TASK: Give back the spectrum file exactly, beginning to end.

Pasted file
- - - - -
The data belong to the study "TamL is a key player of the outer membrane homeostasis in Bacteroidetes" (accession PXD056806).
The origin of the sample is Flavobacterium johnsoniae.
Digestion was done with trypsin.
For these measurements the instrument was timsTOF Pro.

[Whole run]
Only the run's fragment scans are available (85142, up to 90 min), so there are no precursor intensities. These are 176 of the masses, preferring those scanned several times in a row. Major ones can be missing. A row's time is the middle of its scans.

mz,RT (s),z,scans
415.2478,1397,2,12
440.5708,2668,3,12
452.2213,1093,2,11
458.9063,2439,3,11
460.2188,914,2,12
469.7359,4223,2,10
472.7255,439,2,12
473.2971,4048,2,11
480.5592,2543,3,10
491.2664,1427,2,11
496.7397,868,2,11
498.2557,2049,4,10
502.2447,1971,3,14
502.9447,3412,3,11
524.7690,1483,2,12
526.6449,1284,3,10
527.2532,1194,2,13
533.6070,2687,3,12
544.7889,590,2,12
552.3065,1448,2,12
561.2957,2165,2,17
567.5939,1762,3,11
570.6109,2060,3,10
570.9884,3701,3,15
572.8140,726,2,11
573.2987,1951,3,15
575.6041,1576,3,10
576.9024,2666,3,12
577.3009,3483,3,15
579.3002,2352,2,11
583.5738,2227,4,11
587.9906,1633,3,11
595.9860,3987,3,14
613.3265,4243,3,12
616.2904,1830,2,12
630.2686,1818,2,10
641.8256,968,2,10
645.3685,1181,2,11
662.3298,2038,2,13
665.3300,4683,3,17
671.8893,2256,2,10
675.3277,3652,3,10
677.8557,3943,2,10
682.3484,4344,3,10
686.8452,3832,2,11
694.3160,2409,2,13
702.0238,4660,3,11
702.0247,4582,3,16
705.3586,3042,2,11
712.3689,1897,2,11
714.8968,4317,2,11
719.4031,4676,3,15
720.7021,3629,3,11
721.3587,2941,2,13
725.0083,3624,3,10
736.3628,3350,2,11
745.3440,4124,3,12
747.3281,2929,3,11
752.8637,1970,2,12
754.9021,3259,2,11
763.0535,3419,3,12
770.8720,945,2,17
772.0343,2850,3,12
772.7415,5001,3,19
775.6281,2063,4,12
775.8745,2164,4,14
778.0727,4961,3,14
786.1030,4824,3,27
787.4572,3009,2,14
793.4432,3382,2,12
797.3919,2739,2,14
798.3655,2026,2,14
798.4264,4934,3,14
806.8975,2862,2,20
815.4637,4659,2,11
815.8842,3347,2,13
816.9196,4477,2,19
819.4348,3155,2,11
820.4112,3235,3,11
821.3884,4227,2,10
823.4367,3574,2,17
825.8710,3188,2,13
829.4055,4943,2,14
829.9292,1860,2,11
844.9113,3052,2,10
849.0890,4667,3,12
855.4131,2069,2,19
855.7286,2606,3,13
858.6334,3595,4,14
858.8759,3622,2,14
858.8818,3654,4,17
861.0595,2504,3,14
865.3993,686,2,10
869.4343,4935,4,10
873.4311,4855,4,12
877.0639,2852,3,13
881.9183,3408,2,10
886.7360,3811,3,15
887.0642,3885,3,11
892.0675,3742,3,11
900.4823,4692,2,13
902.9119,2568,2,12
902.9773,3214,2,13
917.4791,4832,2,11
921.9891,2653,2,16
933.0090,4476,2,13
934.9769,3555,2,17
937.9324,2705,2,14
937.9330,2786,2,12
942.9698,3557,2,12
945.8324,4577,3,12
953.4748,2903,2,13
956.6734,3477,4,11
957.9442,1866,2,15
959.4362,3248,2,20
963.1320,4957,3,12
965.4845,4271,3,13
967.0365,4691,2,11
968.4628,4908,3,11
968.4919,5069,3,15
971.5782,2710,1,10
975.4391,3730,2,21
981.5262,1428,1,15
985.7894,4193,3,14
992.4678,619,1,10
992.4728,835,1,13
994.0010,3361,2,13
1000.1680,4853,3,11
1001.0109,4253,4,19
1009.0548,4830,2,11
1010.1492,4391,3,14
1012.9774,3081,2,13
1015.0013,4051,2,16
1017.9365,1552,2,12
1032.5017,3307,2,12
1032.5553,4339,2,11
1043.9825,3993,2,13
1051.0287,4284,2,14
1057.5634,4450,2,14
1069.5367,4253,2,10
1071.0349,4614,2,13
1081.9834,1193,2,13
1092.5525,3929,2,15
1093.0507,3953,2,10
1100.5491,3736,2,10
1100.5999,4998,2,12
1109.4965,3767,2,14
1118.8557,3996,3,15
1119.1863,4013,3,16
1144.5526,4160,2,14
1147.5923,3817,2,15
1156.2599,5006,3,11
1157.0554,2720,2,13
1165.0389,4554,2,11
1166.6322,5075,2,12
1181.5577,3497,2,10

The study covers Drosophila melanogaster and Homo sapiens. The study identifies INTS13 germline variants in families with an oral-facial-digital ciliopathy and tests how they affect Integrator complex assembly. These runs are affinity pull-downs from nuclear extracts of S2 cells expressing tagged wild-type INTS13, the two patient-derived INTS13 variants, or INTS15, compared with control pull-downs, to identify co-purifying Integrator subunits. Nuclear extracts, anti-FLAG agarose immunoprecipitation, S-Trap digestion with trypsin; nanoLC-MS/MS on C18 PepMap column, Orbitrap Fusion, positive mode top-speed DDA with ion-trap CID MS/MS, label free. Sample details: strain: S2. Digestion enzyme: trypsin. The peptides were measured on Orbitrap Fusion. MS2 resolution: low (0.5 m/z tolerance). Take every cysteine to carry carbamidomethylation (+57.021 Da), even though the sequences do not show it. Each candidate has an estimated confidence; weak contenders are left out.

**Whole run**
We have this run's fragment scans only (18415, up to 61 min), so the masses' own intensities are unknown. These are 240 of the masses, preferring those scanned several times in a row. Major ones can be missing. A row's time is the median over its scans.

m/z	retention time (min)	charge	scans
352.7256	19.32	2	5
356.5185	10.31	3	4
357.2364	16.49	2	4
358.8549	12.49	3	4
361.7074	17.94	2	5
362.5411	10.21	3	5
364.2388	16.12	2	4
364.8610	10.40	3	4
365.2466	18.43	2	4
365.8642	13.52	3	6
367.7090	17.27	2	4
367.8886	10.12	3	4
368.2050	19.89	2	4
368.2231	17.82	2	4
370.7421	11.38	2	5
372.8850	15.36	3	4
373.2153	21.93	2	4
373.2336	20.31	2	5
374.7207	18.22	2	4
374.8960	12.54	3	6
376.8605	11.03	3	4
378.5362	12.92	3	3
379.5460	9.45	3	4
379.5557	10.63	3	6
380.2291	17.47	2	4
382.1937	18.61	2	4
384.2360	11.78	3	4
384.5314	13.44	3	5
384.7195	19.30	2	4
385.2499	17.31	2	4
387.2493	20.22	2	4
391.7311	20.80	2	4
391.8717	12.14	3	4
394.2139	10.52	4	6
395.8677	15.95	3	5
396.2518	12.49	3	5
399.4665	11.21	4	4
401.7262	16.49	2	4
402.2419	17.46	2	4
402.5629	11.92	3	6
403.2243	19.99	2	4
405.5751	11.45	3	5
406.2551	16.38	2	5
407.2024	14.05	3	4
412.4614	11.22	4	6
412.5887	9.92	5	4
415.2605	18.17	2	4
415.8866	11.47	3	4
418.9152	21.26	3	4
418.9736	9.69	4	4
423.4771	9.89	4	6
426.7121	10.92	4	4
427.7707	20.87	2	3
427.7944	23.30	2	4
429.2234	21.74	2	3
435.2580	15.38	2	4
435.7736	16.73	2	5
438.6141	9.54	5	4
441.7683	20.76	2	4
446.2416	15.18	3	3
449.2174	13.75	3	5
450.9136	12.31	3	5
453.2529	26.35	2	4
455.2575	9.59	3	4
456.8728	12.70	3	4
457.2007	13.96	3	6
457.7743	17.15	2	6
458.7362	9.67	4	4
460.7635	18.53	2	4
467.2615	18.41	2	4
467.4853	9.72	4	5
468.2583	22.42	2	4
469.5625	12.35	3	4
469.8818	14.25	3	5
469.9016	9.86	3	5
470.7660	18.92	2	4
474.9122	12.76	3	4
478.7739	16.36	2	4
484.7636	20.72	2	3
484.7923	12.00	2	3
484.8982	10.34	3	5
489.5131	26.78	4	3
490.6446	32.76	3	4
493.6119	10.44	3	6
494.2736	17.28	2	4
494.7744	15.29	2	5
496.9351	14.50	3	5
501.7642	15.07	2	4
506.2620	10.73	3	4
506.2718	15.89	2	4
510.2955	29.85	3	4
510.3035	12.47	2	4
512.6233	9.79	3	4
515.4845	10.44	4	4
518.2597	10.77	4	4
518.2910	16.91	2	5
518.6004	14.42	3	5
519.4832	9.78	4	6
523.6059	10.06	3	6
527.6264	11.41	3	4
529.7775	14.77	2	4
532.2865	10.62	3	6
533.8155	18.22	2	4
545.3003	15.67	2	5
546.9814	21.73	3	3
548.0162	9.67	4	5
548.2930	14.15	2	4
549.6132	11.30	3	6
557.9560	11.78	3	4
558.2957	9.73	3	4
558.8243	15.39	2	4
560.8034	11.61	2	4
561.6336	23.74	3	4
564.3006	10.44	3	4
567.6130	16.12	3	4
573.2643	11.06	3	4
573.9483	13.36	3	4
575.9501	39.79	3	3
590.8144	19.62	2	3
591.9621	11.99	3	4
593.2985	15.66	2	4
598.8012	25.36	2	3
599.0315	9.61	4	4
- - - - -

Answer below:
The data belong to the study "TamL is a key player of the outer membrane homeostasis in Bacteroidetes" (accession PXD056806).
The origin of the sample is Flavobacterium johnsoniae.
Digestion was done with trypsin.
For these measurements the instrument was timsTOF Pro.

[Whole run]
Only the run's fragment scans are available (85142, up to 90 min), so there are no precursor intensities. These are 176 of the masses, preferring those scanned several times in a row. Major ones can be missing. A row's time is the middle of its scans.

mz,RT (s),z,scans
415.2478,1397,2,12
440.5708,2668,3,12
452.2213,1093,2,11
458.9063,2439,3,11
460.2188,914,2,12
469.7359,4223,2,10
472.7255,439,2,12
473.2971,4048,2,11
480.5592,2543,3,10
491.2664,1427,2,11
496.7397,868,2,11
498.2557,2049,4,10
502.2447,1971,3,14
502.9447,3412,3,11
524.7690,1483,2,12
526.6449,1284,3,10
527.2532,1194,2,13
533.6070,2687,3,12
544.7889,590,2,12
552.3065,1448,2,12
561.2957,2165,2,17
567.5939,1762,3,11
570.6109,2060,3,10
570.9884,3701,3,15
572.8140,726,2,11
573.2987,1951,3,15
575.6041,1576,3,10
576.9024,2666,3,12
577.3009,3483,3,15
579.3002,2352,2,11
583.5738,2227,4,11
587.9906,1633,3,11
595.9860,3987,3,14
613.3265,4243,3,12
616.2904,1830,2,12
630.2686,1818,2,10
641.8256,968,2,10
645.3685,1181,2,11
662.3298,2038,2,13
665.3300,4683,3,17
671.8893,2256,2,10
675.3277,3652,3,10
677.8557,3943,2,10
682.3484,4344,3,10
686.8452,3832,2,11
694.3160,2409,2,13
702.0238,4660,3,11
702.0247,4582,3,16
705.3586,3042,2,11
712.3689,1897,2,11
714.8968,4317,2,11
719.4031,4676,3,15
720.7021,3629,3,11
721.3587,2941,2,13
725.0083,3624,3,10
736.3628,3350,2,11
745.3440,4124,3,12
747.3281,2929,3,11
752.8637,1970,2,12
754.9021,3259,2,11
763.0535,3419,3,12
770.8720,945,2,17
772.0343,2850,3,12
772.7415,5001,3,19
775.6281,2063,4,12
775.8745,2164,4,14
778.0727,4961,3,14
786.1030,4824,3,27
787.4572,3009,2,14
793.4432,3382,2,12
797.3919,2739,2,14
798.3655,2026,2,14
798.4264,4934,3,14
806.8975,2862,2,20
815.4637,4659,2,11
815.8842,3347,2,13
816.9196,4477,2,19
819.4348,3155,2,11
820.4112,3235,3,11
821.3884,4227,2,10
823.4367,3574,2,17
825.8710,3188,2,13
829.4055,4943,2,14
829.9292,1860,2,11
844.9113,3052,2,10
849.0890,4667,3,12
855.4131,2069,2,19
855.7286,2606,3,13
858.6334,3595,4,14
858.8759,3622,2,14
858.8818,3654,4,17
861.0595,2504,3,14
865.3993,686,2,10
869.4343,4935,4,10
873.4311,4855,4,12
877.0639,2852,3,13
881.9183,3408,2,10
886.7360,3811,3,15
887.0642,3885,3,11
892.0675,3742,3,11
900.4823,4692,2,13
902.9119,2568,2,12
902.9773,3214,2,13
917.4791,4832,2,11
921.9891,2653,2,16
933.0090,4476,2,13
934.9769,3555,2,17
937.9324,2705,2,14
937.9330,2786,2,12
942.9698,3557,2,12
945.8324,4577,3,12
953.4748,2903,2,13
956.6734,3477,4,11
957.9442,1866,2,15
959.4362,3248,2,20
963.1320,4957,3,12
965.4845,4271,3,13
967.0365,4691,2,11
968.4628,4908,3,11
968.4919,5069,3,15
971.5782,2710,1,10
975.4391,3730,2,21
981.5262,1428,1,15
985.7894,4193,3,14
992.4678,619,1,10
992.4728,835,1,13
994.0010,3361,2,13
1000.1680,4853,3,11
1001.0109,4253,4,19
1009.0548,4830,2,11
1010.1492,4391,3,14
1012.9774,3081,2,13
1015.0013,4051,2,16
1017.9365,1552,2,12
1032.5017,3307,2,12
1032.5553,4339,2,11
1043.9825,3993,2,13
1051.0287,4284,2,14
1057.5634,4450,2,14
1069.5367,4253,2,10
1071.0349,4614,2,13
1081.9834,1193,2,13
1092.5525,3929,2,15
1093.0507,3953,2,10
1100.5491,3736,2,10
1100.5999,4998,2,12
1109.4965,3767,2,14
1118.8557,3996,3,15
1119.1863,4013,3,16
1144.5526,4160,2,14
1147.5923,3817,2,15
1156.2599,5006,3,11
1157.0554,2720,2,13
1165.0389,4554,2,11
1166.6322,5075,2,12
1181.5577,3497,2,10

The study covers Drosophila melanogaster and Homo sapiens. The study identifies INTS13 germline variants in families with an oral-facial-digital ciliopathy and tests how they affect Integrator complex assembly. These runs are affinity pull-downs from nuclear extracts of S2 cells expressing tagged wild-type INTS13, the two patient-derived INTS13 variants, or INTS15, compared with control pull-downs, to identify co-purifying Integrator subunits. Nuclear extracts, anti-FLAG agarose immunoprecipitation, S-Trap digestion with trypsin; nanoLC-MS/MS on C18 PepMap column, Orbitrap Fusion, positive mode top-speed DDA with ion-trap CID MS/MS, label free. Sample details: strain: S2. Digestion enzyme: trypsin. The peptides were measured on Orbitrap Fusion. MS2 resolution: low (0.5 m/z tolerance). Take every cysteine to carry carbamidomethylation (+57.021 Da), even though the sequences do not show it. Each candidate has an estimated confidence; weak contenders are left out.

**Whole run**
We have this run's fragment scans only (18415, up to 61 min), so the masses' own intensities are unknown. These are 240 of the masses, preferring those scanned several times in a row. Major ones can be missing. A row's time is the median over its scans.

m/z	retention time (min)	charge	scans
352.7256	19.32	2	5
356.5185	10.31	3	4
357.2364	16.49	2	4
358.8549	12.49	3	4
361.7074	17.94	2	5
362.5411	10.21	3	5
364.2388	16.12	2	4
364.8610	10.40	3	4
365.2466	18.43	2	4
365.8642	13.52	3	6
367.7090	17.27	2	4
367.8886	10.12	3	4
368.2050	19.89	2	4
368.2231	17.82	2	4
370.7421	11.38	2	5
372.8850	15.36	3	4
373.2153	21.93	2	4
373.2336	20.31	2	5
374.7207	18.22	2	4
374.8960	12.54	3	6
376.8605	11.03	3	4
378.5362	12.92	3	3
379.5460	9.45	3	4
379.5557	10.63	3	6
380.2291	17.47	2	4
382.1937	18.61	2	4
384.2360	11.78	3	4
384.5314	13.44	3	5
384.7195	19.30	2	4
385.2499	17.31	2	4
387.2493	20.22	2	4
391.7311	20.80	2	4
391.8717	12.14	3	4
394.2139	10.52	4	6
395.8677	15.95	3	5
396.2518	12.49	3	5
399.4665	11.21	4	4
401.7262	16.49	2	4
402.2419	17.46	2	4
402.5629	11.92	3	6
403.2243	19.99	2	4
405.5751	11.45	3	5
406.2551	16.38	2	5
407.2024	14.05	3	4
412.4614	11.22	4	6
412.5887	9.92	5	4
415.2605	18.17	2	4
415.8866	11.47	3	4
418.9152	21.26	3	4
418.9736	9.69	4	4
423.4771	9.89	4	6
426.7121	10.92	4	4
427.7707	20.87	2	3
427.7944	23.30	2	4
429.2234	21.74	2	3
435.2580	15.38	2	4
435.7736	16.73	2	5
438.6141	9.54	5	4
441.7683	20.76	2	4
446.2416	15.18	3	3
449.2174	13.75	3	5
450.9136	12.31	3	5
453.2529	26.35	2	4
455.2575	9.59	3	4
456.8728	12.70	3	4
457.2007	13.96	3	6
457.7743	17.15	2	6
458.7362	9.67	4	4
460.7635	18.53	2	4
467.2615	18.41	2	4
467.4853	9.72	4	5
468.2583	22.42	2	4
469.5625	12.35	3	4
469.8818	14.25	3	5
469.9016	9.86	3	5
470.7660	18.92	2	4
474.9122	12.76	3	4
478.7739	16.36	2	4
484.7636	20.72	2	3
484.7923	12.00	2	3
484.8982	10.34	3	5
489.5131	26.78	4	3
490.6446	32.76	3	4
493.6119	10.44	3	6
494.2736	17.28	2	4
494.7744	15.29	2	5
496.9351	14.50	3	5
501.7642	15.07	2	4
506.2620	10.73	3	4
506.2718	15.89	2	4
510.2955	29.85	3	4
510.3035	12.47	2	4
512.6233	9.79	3	4
515.4845	10.44	4	4
518.2597	10.77	4	4
518.2910	16.91	2	5
518.6004	14.42	3	5
519.4832	9.78	4	6
523.6059	10.06	3	6
527.6264	11.41	3	4
529.7775	14.77	2	4
532.2865	10.62	3	6
533.8155	18.22	2	4
545.3003	15.67	2	5
546.9814	21.73	3	3
548.0162	9.67	4	5
548.2930	14.15	2	4
549.6132	11.30	3	6
557.9560	11.78	3	4
558.2957	9.73	3	4
558.8243	15.39	2	4
560.8034	11.61	2	4
561.6336	23.74	3	4
564.3006	10.44	3	4
567.6130	16.12	3	4
573.2643	11.06	3	4
573.9483	13.36	3	4
575.9501	39.79	3	3
590.8144	19.62	2	3
591.9621	11.99	3	4
593.2985	15.66	2	4
598.8012	25.36	2	3
599.0315	9.61	4	4